Retaining the existing Special forces and increasing their support with both the Parachute Regiment and Royal Marine Brigades both being allocated to this role. The latter formation need to be totally self contained with all the neccessary support unit permentently attached be they artillery, rotary assets, ISTAR and logistics etc. To suppliment these formations we need between two and three Medium or Cavalry brigades forming a single division. Again each of these brigades should be self contained and self sufficient. I will poinbt out that non of these formations are intended to go head to head with opposing armoured formations, these are the targets of the air component. Up to half of each Cavalry brigade should be made up of REserves and Territorials, filling out battalions rather than as separate units. A new medium platform is needed and my two choices would either be the Striker which is now doing a good job for the US Army of the Boxer with is working well fot the Dutch and Germans. I personally would swing towards the Boxer as it has greater growth potential and was partially designed to british requirements. It has greater protection and its modular design alos has benefits. FRES should be killed off as a programme and concept. If you have a recce platform that looks like a light tank then it will end up being used as one. A recce platform should avoid contact and be able to get out of trouble fast. For the the Dutch/German Fennec is ideal. If the Germans think it is good enough we shouldn’t argue. For fire support a module with the same 105mm as used on the striker MGS would do the job as would an ATGW overwatch variant. As I stated these formation are not intended to go head to head with opposing heavy armour but with air support will be able to hold their own or better. Speaking of air support, the curretn AH-1 Apaches will need to be brought up to Block III standard to ensure commonality with allied nations and I would like at least another regiment (24) purchased. Additionally the Naval wildcats need to be able to opperate in the Gunship role and therefore should able to be equipped with Hellfire, CVR-7 and fixed 25-30mm cannon. Personally I believe all Wildcats should be able to perform this roles and able to operate from ships in which case there would be no need for additional Apaches.

    The RAF:

    The Typhoon is going to be the corner stone of the RAF for decades to come supplimented by the F-35 and possibly UCAVs. Its rotary assets need to go to the Army and Navy and be integrated into the brigades supporting the Special Forces. This will give them the theater mobility they need. Strategic transport assets need to increase to allow these brigades to be moved and supported in the field long enough for seaborne assets to arrive if neccessary but as persistent ops are off the table this will be a rare occurance. Importanly all transport assets need to be able to refuel in flight (C-17) but if a probe can be fitted to the E-3 than why not the Globemaster III. We need to make maximum use of Tanking assets and scrap the current PFI aalowing other assets to carry out the tanking role and modify the current platfroms with cargo doors to allow them t be more effectively utilised.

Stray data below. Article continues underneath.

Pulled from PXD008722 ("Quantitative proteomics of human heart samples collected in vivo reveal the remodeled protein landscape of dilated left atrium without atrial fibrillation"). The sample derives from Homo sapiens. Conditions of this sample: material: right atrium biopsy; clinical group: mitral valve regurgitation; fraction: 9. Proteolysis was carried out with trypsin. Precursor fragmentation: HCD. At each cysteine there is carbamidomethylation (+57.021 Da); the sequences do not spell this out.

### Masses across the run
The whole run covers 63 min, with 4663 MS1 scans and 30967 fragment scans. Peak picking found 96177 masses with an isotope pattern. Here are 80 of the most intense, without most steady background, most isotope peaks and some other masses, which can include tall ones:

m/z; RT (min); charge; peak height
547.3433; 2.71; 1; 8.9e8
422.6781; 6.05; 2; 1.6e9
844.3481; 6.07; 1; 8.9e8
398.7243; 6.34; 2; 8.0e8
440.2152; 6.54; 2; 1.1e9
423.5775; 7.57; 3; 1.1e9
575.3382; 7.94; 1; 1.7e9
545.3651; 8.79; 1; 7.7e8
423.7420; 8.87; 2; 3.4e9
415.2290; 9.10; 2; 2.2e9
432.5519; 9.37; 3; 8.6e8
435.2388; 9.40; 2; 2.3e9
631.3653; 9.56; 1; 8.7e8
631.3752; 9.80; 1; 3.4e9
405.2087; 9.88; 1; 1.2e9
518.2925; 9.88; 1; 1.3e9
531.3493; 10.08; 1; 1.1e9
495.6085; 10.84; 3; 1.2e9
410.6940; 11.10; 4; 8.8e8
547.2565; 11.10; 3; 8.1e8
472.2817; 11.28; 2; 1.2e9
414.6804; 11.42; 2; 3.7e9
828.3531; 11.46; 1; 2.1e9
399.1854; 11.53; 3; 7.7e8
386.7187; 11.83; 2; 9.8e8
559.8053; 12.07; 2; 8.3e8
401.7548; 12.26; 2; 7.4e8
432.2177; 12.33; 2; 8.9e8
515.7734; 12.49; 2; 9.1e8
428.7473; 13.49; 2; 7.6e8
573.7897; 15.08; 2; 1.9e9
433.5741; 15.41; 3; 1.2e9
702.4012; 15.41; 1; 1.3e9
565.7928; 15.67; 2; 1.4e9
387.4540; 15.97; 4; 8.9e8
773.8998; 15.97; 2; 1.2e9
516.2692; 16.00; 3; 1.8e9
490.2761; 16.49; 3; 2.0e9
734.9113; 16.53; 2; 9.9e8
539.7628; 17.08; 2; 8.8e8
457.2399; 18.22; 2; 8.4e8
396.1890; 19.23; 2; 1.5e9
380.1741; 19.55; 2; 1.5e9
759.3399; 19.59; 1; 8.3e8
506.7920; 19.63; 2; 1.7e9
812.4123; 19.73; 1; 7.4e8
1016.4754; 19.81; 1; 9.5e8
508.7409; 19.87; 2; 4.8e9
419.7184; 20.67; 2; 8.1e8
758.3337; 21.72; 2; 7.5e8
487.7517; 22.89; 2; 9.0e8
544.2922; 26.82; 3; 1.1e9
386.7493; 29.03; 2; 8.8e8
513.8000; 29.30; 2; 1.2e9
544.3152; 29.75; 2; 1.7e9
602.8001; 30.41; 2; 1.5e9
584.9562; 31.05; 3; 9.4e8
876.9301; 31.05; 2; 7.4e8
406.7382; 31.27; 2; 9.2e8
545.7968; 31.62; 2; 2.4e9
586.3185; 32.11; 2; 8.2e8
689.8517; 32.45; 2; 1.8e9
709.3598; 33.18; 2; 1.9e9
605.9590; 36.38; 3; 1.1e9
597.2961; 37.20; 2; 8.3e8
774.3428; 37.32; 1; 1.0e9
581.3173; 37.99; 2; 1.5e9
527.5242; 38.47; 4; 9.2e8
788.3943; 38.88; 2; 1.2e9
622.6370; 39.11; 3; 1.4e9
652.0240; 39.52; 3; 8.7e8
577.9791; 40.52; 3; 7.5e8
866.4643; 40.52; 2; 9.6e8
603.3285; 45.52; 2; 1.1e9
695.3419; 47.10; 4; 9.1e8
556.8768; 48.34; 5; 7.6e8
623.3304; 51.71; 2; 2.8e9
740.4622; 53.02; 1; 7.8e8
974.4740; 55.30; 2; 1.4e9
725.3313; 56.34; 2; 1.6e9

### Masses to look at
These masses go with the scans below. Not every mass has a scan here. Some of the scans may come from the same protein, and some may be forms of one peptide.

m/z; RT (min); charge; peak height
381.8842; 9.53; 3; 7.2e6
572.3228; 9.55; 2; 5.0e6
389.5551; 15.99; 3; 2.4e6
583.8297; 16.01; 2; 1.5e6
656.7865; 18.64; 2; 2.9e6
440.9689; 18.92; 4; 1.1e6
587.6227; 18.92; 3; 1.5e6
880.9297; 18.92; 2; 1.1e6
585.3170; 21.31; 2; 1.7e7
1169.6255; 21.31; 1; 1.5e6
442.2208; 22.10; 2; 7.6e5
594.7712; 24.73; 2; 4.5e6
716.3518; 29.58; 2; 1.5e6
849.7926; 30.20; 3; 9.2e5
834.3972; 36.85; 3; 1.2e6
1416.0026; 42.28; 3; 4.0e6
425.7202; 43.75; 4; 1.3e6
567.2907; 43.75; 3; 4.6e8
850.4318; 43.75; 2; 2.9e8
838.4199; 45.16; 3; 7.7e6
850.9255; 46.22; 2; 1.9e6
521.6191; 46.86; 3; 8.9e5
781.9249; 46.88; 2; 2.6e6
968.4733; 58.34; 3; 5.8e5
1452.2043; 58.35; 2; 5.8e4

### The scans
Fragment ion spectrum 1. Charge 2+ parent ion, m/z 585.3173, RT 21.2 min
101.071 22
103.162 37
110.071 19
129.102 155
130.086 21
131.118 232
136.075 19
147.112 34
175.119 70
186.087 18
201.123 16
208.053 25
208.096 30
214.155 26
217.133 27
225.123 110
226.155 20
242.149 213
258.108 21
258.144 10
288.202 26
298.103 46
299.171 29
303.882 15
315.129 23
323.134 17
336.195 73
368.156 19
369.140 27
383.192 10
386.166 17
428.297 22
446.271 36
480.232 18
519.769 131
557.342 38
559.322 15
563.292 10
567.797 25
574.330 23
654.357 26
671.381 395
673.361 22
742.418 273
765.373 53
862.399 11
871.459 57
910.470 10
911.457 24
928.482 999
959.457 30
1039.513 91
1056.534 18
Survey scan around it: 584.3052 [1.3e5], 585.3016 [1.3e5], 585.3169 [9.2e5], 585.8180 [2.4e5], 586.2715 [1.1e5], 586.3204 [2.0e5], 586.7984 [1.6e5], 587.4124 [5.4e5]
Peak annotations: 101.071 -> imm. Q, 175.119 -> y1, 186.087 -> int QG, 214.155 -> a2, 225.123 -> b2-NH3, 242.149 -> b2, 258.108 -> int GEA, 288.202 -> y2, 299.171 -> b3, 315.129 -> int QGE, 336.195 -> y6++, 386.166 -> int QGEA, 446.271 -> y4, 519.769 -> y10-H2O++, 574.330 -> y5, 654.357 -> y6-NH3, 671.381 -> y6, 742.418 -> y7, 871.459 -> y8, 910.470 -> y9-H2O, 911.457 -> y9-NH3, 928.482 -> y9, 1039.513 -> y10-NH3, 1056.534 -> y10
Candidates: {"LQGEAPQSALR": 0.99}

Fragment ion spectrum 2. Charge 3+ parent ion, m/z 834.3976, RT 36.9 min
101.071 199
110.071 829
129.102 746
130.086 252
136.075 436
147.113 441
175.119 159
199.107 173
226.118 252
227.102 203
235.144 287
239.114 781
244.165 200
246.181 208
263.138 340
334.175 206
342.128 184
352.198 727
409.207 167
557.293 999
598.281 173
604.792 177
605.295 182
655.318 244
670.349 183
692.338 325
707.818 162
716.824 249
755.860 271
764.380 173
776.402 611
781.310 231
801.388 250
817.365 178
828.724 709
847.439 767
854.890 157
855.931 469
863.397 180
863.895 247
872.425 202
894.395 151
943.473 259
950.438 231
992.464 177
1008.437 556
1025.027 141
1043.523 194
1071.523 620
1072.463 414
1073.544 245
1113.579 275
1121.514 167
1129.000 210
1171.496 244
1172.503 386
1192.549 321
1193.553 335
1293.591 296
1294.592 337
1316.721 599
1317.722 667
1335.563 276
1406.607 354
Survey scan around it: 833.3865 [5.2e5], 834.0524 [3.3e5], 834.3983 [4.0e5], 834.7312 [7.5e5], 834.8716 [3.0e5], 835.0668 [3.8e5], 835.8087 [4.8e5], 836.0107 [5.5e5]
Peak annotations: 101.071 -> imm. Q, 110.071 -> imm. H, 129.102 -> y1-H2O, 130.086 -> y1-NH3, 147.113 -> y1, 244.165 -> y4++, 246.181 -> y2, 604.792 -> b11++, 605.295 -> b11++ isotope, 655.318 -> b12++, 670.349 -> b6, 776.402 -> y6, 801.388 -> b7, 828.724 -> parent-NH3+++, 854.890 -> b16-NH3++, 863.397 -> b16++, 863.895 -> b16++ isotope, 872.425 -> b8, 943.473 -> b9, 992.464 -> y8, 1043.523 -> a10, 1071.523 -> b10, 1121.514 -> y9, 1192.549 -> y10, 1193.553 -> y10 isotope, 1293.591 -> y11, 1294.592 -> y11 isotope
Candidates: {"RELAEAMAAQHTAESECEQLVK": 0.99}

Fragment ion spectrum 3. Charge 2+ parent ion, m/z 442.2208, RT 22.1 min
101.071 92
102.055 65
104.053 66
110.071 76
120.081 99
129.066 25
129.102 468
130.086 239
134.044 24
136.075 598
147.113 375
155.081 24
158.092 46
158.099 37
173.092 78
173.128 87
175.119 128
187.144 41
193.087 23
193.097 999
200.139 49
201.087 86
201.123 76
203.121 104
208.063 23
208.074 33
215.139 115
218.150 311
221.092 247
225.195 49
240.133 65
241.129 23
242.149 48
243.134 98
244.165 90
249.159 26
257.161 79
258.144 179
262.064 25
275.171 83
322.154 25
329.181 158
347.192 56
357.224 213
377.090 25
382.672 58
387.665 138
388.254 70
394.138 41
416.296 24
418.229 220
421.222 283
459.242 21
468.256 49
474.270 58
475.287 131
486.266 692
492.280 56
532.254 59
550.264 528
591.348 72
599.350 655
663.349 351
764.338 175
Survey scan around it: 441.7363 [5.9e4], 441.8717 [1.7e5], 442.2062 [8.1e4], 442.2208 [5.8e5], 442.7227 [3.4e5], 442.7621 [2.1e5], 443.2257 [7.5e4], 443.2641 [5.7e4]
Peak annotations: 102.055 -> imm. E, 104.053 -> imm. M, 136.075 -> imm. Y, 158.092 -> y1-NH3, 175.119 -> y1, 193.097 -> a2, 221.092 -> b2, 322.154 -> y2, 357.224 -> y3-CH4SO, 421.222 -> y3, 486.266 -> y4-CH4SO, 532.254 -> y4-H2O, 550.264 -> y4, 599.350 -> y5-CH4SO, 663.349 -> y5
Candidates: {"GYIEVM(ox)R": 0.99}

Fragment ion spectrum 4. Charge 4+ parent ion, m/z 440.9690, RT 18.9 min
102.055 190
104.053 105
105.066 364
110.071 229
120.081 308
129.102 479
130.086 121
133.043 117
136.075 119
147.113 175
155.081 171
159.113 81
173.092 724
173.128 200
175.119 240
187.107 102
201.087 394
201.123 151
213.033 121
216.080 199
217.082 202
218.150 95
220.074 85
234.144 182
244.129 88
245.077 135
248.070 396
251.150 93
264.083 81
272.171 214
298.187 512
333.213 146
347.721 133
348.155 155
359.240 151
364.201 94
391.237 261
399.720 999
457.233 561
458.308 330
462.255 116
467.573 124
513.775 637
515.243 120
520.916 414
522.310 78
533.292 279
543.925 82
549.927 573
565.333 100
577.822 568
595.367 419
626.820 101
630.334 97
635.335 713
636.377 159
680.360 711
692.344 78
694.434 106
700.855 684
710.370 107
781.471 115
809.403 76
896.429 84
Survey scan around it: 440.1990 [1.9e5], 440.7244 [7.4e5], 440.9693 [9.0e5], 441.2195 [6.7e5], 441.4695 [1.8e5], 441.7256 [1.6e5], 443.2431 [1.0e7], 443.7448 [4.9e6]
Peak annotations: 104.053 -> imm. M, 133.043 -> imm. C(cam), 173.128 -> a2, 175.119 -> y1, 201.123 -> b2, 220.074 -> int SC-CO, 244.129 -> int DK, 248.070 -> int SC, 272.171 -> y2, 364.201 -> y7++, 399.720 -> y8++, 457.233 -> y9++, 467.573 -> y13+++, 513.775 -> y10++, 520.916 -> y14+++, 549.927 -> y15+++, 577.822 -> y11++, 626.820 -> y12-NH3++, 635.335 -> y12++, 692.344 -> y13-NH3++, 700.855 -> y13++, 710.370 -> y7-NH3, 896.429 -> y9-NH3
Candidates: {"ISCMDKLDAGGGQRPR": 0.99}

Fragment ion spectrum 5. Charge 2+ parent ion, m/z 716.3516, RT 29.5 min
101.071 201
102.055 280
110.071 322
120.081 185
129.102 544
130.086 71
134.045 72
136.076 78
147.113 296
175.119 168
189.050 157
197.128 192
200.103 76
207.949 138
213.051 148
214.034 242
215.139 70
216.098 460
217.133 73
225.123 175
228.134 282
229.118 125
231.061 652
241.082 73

The Typhoon need significantly greater investment and we need a minimum of 6 frontline tranche 3 standard squadrons of at least 18 planes each as opposed to the currently planned 5 with 12 each. Its partner the F-35 will need to be operated by at least 3 front line squadrons again each of 18 aircraft. In both cases there needs to be sufficinet attrition platforms to maintain the force size. With the F-35 we come to the senior service the Royal Navy.

    The NAVY:

    The core of our future Navy will be its two new carriers. These need to be Carriers and not simply deployable runways. Funding for a new AEW&C platform should be a priority as should some form of tanker and COD platform which in reality means a purchase of the American V-22. There should ba at lease a full squadron of F-35s on board any carrier at sea increasing to a minimum of 2 if the threat level rises. HMS Ocean needs a dedicated replacement as we will need to transport the Royal Marnie Brigade and supporting assets in one go and we have to put its aviation assets somewhere. All of the above will need protecting and I strongly believe the currently planned 19 escorts are insufficent unless we refrain from all other activity. the same goes for the SSN fleet, 7 platforms is simply not enough. Therefore additional assets are obviously needed

    The Navy is going to be the UKs primary tool for intervention backed up by the RAF and limited operations by specailised ground forces. This is going to be determined by the policies of our government and what I have suggested gives them the most bang with little risk in political terms. With the USA also appearing to follow these ideas, we are going to become a sort of International Riot Squad. Other nations will have to carry the burden of the UNs persistent operations, more so than now with countries such as India, Russia, China and Brazil taking a lead under the UNs banner.